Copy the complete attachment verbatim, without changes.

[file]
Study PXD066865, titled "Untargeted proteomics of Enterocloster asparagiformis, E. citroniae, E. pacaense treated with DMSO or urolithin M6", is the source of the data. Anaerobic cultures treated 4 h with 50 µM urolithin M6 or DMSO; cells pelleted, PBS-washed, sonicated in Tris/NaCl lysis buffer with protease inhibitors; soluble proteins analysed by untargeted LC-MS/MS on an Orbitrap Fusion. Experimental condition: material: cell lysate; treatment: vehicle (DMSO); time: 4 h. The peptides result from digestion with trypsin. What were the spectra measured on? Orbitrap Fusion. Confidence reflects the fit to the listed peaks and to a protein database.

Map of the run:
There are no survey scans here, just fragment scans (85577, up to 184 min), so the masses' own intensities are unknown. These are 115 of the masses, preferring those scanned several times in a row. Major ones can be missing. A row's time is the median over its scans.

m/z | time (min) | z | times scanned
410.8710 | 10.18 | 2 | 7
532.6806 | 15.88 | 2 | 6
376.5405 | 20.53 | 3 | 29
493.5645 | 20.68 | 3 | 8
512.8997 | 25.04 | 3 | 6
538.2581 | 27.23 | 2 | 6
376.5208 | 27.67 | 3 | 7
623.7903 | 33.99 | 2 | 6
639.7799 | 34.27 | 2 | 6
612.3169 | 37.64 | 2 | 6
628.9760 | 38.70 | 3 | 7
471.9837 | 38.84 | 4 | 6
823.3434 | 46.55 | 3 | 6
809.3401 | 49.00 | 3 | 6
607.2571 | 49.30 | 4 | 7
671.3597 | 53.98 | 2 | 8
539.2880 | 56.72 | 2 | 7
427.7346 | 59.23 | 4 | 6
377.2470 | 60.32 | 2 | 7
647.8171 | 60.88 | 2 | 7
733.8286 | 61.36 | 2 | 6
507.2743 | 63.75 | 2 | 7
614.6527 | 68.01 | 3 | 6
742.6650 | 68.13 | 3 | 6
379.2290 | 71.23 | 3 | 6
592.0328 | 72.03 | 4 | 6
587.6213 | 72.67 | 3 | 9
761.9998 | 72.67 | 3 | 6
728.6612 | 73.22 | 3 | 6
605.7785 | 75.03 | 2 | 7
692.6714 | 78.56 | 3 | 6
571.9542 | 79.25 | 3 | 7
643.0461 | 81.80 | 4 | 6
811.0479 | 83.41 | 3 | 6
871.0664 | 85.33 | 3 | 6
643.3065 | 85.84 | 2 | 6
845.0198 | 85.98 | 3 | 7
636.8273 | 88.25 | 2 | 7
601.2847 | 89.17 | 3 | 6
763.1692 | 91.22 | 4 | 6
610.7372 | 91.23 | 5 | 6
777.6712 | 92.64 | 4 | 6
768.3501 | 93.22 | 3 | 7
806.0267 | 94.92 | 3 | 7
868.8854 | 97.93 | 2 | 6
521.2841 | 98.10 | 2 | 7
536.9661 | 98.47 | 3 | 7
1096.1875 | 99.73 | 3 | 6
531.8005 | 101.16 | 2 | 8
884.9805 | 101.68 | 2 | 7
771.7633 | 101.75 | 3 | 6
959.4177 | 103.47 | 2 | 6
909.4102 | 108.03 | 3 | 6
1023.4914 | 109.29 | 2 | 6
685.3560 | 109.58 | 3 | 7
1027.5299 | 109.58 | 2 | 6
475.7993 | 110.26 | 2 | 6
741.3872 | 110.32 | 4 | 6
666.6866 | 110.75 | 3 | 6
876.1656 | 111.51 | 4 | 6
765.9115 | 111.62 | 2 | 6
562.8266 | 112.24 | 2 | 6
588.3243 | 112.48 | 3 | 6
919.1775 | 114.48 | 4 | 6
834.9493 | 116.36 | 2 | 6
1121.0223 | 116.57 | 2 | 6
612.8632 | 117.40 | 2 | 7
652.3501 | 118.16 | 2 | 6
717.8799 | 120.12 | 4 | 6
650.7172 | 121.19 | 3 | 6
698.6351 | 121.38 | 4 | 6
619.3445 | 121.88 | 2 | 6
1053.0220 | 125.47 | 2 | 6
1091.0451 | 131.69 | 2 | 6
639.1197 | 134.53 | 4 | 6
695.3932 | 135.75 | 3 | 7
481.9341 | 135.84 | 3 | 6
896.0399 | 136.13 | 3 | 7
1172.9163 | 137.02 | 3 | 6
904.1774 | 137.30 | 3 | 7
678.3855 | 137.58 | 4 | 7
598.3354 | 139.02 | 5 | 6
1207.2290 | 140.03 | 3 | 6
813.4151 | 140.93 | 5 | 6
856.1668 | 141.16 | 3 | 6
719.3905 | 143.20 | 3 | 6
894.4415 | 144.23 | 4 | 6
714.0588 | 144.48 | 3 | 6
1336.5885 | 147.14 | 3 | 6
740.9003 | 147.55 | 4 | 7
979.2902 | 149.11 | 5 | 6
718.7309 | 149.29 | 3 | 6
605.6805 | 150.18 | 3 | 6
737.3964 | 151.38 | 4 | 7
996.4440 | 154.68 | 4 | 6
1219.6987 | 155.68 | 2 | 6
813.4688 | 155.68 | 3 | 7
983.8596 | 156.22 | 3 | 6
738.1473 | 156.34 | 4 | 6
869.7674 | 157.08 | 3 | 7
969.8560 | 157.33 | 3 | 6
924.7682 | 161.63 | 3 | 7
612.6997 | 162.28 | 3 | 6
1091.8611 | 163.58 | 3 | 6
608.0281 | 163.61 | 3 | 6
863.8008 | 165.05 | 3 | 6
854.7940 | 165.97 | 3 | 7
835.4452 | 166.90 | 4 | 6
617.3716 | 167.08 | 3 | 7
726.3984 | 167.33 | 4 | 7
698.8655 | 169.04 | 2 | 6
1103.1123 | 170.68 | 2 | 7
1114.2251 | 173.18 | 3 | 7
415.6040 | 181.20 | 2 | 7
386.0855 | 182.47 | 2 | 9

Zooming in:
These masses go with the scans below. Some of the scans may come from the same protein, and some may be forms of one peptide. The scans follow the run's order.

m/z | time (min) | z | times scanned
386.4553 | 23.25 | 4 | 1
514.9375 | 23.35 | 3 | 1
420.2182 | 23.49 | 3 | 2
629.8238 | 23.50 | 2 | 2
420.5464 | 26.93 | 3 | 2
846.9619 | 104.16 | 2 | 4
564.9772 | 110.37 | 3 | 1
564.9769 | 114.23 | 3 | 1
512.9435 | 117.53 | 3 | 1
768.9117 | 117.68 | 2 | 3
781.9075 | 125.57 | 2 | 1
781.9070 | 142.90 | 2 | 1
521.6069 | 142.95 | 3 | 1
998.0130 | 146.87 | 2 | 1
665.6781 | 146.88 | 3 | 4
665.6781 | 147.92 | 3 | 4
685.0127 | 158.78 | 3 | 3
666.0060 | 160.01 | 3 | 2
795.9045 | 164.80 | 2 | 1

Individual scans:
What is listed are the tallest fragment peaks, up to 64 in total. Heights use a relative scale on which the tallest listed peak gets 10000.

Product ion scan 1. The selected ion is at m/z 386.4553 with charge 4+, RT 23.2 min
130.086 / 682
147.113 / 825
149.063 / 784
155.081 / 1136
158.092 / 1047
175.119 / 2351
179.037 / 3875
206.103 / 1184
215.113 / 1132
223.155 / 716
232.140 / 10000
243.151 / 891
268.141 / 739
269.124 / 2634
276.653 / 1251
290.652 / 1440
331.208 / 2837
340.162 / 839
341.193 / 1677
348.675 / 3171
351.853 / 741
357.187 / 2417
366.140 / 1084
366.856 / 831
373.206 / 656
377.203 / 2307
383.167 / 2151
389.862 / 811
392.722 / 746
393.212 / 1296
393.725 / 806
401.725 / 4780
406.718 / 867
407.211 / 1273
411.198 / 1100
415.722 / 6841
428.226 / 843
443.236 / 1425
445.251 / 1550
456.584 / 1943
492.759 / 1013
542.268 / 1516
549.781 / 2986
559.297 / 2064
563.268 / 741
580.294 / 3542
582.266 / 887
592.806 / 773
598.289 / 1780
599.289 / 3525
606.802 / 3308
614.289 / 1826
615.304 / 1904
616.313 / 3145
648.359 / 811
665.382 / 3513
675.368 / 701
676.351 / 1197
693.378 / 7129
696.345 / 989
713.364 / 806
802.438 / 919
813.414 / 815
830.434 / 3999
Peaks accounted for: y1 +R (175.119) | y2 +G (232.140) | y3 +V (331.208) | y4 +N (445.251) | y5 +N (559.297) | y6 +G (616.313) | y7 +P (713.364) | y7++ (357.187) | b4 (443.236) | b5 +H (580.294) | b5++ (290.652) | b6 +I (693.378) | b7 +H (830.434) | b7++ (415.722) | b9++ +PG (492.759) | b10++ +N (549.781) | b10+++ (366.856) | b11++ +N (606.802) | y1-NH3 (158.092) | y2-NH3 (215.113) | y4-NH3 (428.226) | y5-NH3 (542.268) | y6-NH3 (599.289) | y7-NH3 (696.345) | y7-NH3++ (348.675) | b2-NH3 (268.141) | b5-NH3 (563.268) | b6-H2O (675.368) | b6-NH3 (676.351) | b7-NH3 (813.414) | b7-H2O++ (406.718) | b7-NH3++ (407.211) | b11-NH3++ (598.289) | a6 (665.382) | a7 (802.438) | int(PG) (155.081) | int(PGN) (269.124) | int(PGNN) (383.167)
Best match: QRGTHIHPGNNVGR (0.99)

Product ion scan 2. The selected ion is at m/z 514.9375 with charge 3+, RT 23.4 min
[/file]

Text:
Study PXD066865, titled "Untargeted proteomics of Enterocloster asparagiformis, E. citroniae, E. pacaense treated with DMSO or urolithin M6", is the source of the data. Anaerobic cultures treated 4 h with 50 µM urolithin M6 or DMSO; cells pelleted, PBS-washed, sonicated in Tris/NaCl lysis buffer with protease inhibitors; soluble proteins analysed by untargeted LC-MS/MS on an Orbitrap Fusion. Experimental condition: material: cell lysate; treatment: vehicle (DMSO); time: 4 h. The peptides result from digestion with trypsin. What were the spectra measured on? Orbitrap Fusion. Confidence reflects the fit to the listed peaks and to a protein database.

Map of the run:
There are no survey scans here, just fragment scans (85577, up to 184 min), so the masses' own intensities are unknown. These are 115 of the masses, preferring those scanned several times in a row. Major ones can be missing. A row's time is the median over its scans.

m/z | time (min) | z | times scanned
410.8710 | 10.18 | 2 | 7
532.6806 | 15.88 | 2 | 6
376.5405 | 20.53 | 3 | 29
493.5645 | 20.68 | 3 | 8
512.8997 | 25.04 | 3 | 6
538.2581 | 27.23 | 2 | 6
376.5208 | 27.67 | 3 | 7
623.7903 | 33.99 | 2 | 6
639.7799 | 34.27 | 2 | 6
612.3169 | 37.64 | 2 | 6
628.9760 | 38.70 | 3 | 7
471.9837 | 38.84 | 4 | 6
823.3434 | 46.55 | 3 | 6
809.3401 | 49.00 | 3 | 6
607.2571 | 49.30 | 4 | 7
671.3597 | 53.98 | 2 | 8
539.2880 | 56.72 | 2 | 7
427.7346 | 59.23 | 4 | 6
377.2470 | 60.32 | 2 | 7
647.8171 | 60.88 | 2 | 7
733.8286 | 61.36 | 2 | 6
507.2743 | 63.75 | 2 | 7
614.6527 | 68.01 | 3 | 6
742.6650 | 68.13 | 3 | 6
379.2290 | 71.23 | 3 | 6
592.0328 | 72.03 | 4 | 6
587.6213 | 72.67 | 3 | 9
761.9998 | 72.67 | 3 | 6
728.6612 | 73.22 | 3 | 6
605.7785 | 75.03 | 2 | 7
692.6714 | 78.56 | 3 | 6
571.9542 | 79.25 | 3 | 7
643.0461 | 81.80 | 4 | 6
811.0479 | 83.41 | 3 | 6
871.0664 | 85.33 | 3 | 6
643.3065 | 85.84 | 2 | 6
845.0198 | 85.98 | 3 | 7
636.8273 | 88.25 | 2 | 7
601.2847 | 89.17 | 3 | 6
763.1692 | 91.22 | 4 | 6
610.7372 | 91.23 | 5 | 6
777.6712 | 92.64 | 4 | 6
768.3501 | 93.22 | 3 | 7
806.0267 | 94.92 | 3 | 7
868.8854 | 97.93 | 2 | 6
521.2841 | 98.10 | 2 | 7
536.9661 | 98.47 | 3 | 7
1096.1875 | 99.73 | 3 | 6
531.8005 | 101.16 | 2 | 8
884.9805 | 101.68 | 2 | 7
771.7633 | 101.75 | 3 | 6
959.4177 | 103.47 | 2 | 6
909.4102 | 108.03 | 3 | 6
1023.4914 | 109.29 | 2 | 6
685.3560 | 109.58 | 3 | 7
1027.5299 | 109.58 | 2 | 6
475.7993 | 110.26 | 2 | 6
741.3872 | 110.32 | 4 | 6
666.6866 | 110.75 | 3 | 6
876.1656 | 111.51 | 4 | 6
765.9115 | 111.62 | 2 | 6
562.8266 | 112.24 | 2 | 6
588.3243 | 112.48 | 3 | 6
919.1775 | 114.48 | 4 | 6
834.9493 | 116.36 | 2 | 6
1121.0223 | 116.57 | 2 | 6
612.8632 | 117.40 | 2 | 7
652.3501 | 118.16 | 2 | 6
717.8799 | 120.12 | 4 | 6
650.7172 | 121.19 | 3 | 6
698.6351 | 121.38 | 4 | 6
619.3445 | 121.88 | 2 | 6
1053.0220 | 125.47 | 2 | 6
1091.0451 | 131.69 | 2 | 6
639.1197 | 134.53 | 4 | 6
695.3932 | 135.75 | 3 | 7
481.9341 | 135.84 | 3 | 6
896.0399 | 136.13 | 3 | 7
1172.9163 | 137.02 | 3 | 6
904.1774 | 137.30 | 3 | 7
678.3855 | 137.58 | 4 | 7
598.3354 | 139.02 | 5 | 6
1207.2290 | 140.03 | 3 | 6
813.4151 | 140.93 | 5 | 6
856.1668 | 141.16 | 3 | 6
719.3905 | 143.20 | 3 | 6
894.4415 | 144.23 | 4 | 6
714.0588 | 144.48 | 3 | 6
1336.5885 | 147.14 | 3 | 6
740.9003 | 147.55 | 4 | 7
979.2902 | 149.11 | 5 | 6
718.7309 | 149.29 | 3 | 6
605.6805 | 150.18 | 3 | 6
737.3964 | 151.38 | 4 | 7
996.4440 | 154.68 | 4 | 6
1219.6987 | 155.68 | 2 | 6
813.4688 | 155.68 | 3 | 7
983.8596 | 156.22 | 3 | 6
738.1473 | 156.34 | 4 | 6
869.7674 | 157.08 | 3 | 7
969.8560 | 157.33 | 3 | 6
924.7682 | 161.63 | 3 | 7
612.6997 | 162.28 | 3 | 6
1091.8611 | 163.58 | 3 | 6
608.0281 | 163.61 | 3 | 6
863.8008 | 165.05 | 3 | 6
854.7940 | 165.97 | 3 | 7
835.4452 | 166.90 | 4 | 6
617.3716 | 167.08 | 3 | 7
726.3984 | 167.33 | 4 | 7
698.8655 | 169.04 | 2 | 6
1103.1123 | 170.68 | 2 | 7
1114.2251 | 173.18 | 3 | 7
415.6040 | 181.20 | 2 | 7
386.0855 | 182.47 | 2 | 9

Zooming in:
These masses go with the scans below. Some of the scans may come from the same protein, and some may be forms of one peptide. The scans follow the run's order.

m/z | time (min) | z | times scanned
386.4553 | 23.25 | 4 | 1
514.9375 | 23.35 | 3 | 1
420.2182 | 23.49 | 3 | 2
629.8238 | 23.50 | 2 | 2
420.5464 | 26.93 | 3 | 2
846.9619 | 104.16 | 2 | 4
564.9772 | 110.37 | 3 | 1
564.9769 | 114.23 | 3 | 1
512.9435 | 117.53 | 3 | 1
768.9117 | 117.68 | 2 | 3
781.9075 | 125.57 | 2 | 1
781.9070 | 142.90 | 2 | 1
521.6069 | 142.95 | 3 | 1
998.0130 | 146.87 | 2 | 1
665.6781 | 146.88 | 3 | 4
665.6781 | 147.92 | 3 | 4
685.0127 | 158.78 | 3 | 3
666.0060 | 160.01 | 3 | 2
795.9045 | 164.80 | 2 | 1

Individual scans:
What is listed are the tallest fragment peaks, up to 64 in total. Heights use a relative scale on which the tallest listed peak gets 10000.

Product ion scan 1. The selected ion is at m/z 386.4553 with charge 4+, RT 23.2 min
130.086 / 682
147.113 / 825
149.063 / 784
155.081 / 1136
158.092 / 1047
175.119 / 2351
179.037 / 3875
206.103 / 1184
215.113 / 1132
223.155 / 716
232.140 / 10000
243.151 / 891
268.141 / 739
269.124 / 2634
276.653 / 1251
290.652 / 1440
331.208 / 2837
340.162 / 839
341.193 / 1677
348.675 / 3171
351.853 / 741
357.187 / 2417
366.140 / 1084
366.856 / 831
373.206 / 656
377.203 / 2307
383.167 / 2151
389.862 / 811
392.722 / 746
393.212 / 1296
393.725 / 806
401.725 / 4780
406.718 / 867
407.211 / 1273
411.198 / 1100
415.722 / 6841
428.226 / 843
443.236 / 1425
445.251 / 1550
456.584 / 1943
492.759 / 1013
542.268 / 1516
549.781 / 2986
559.297 / 2064
563.268 / 741
580.294 / 3542
582.266 / 887
592.806 / 773
598.289 / 1780
599.289 / 3525
606.802 / 3308
614.289 / 1826
615.304 / 1904
616.313 / 3145
648.359 / 811
665.382 / 3513
675.368 / 701
676.351 / 1197
693.378 / 7129
696.345 / 989
713.364 / 806
802.438 / 919
813.414 / 815
830.434 / 3999
Peaks accounted for: y1 +R (175.119) | y2 +G (232.140) | y3 +V (331.208) | y4 +N (445.251) | y5 +N (559.297) | y6 +G (616.313) | y7 +P (713.364) | y7++ (357.187) | b4 (443.236) | b5 +H (580.294) | b5++ (290.652) | b6 +I (693.378) | b7 +H (830.434) | b7++ (415.722) | b9++ +PG (492.759) | b10++ +N (549.781) | b10+++ (366.856) | b11++ +N (606.802) | y1-NH3 (158.092) | y2-NH3 (215.113) | y4-NH3 (428.226) | y5-NH3 (542.268) | y6-NH3 (599.289) | y7-NH3 (696.345) | y7-NH3++ (348.675) | b2-NH3 (268.141) | b5-NH3 (563.268) | b6-H2O (675.368) | b6-NH3 (676.351) | b7-NH3 (813.414) | b7-H2O++ (406.718) | b7-NH3++ (407.211) | b11-NH3++ (598.289) | a6 (665.382) | a7 (802.438) | int(PG) (155.081) | int(PGN) (269.124) | int(PGNN) (383.167)
Best match: QRGTHIHPGNNVGR (0.99)

Product ion scan 2. The selected ion is at m/z 514.9375 with charge 3+, RT 23.4 min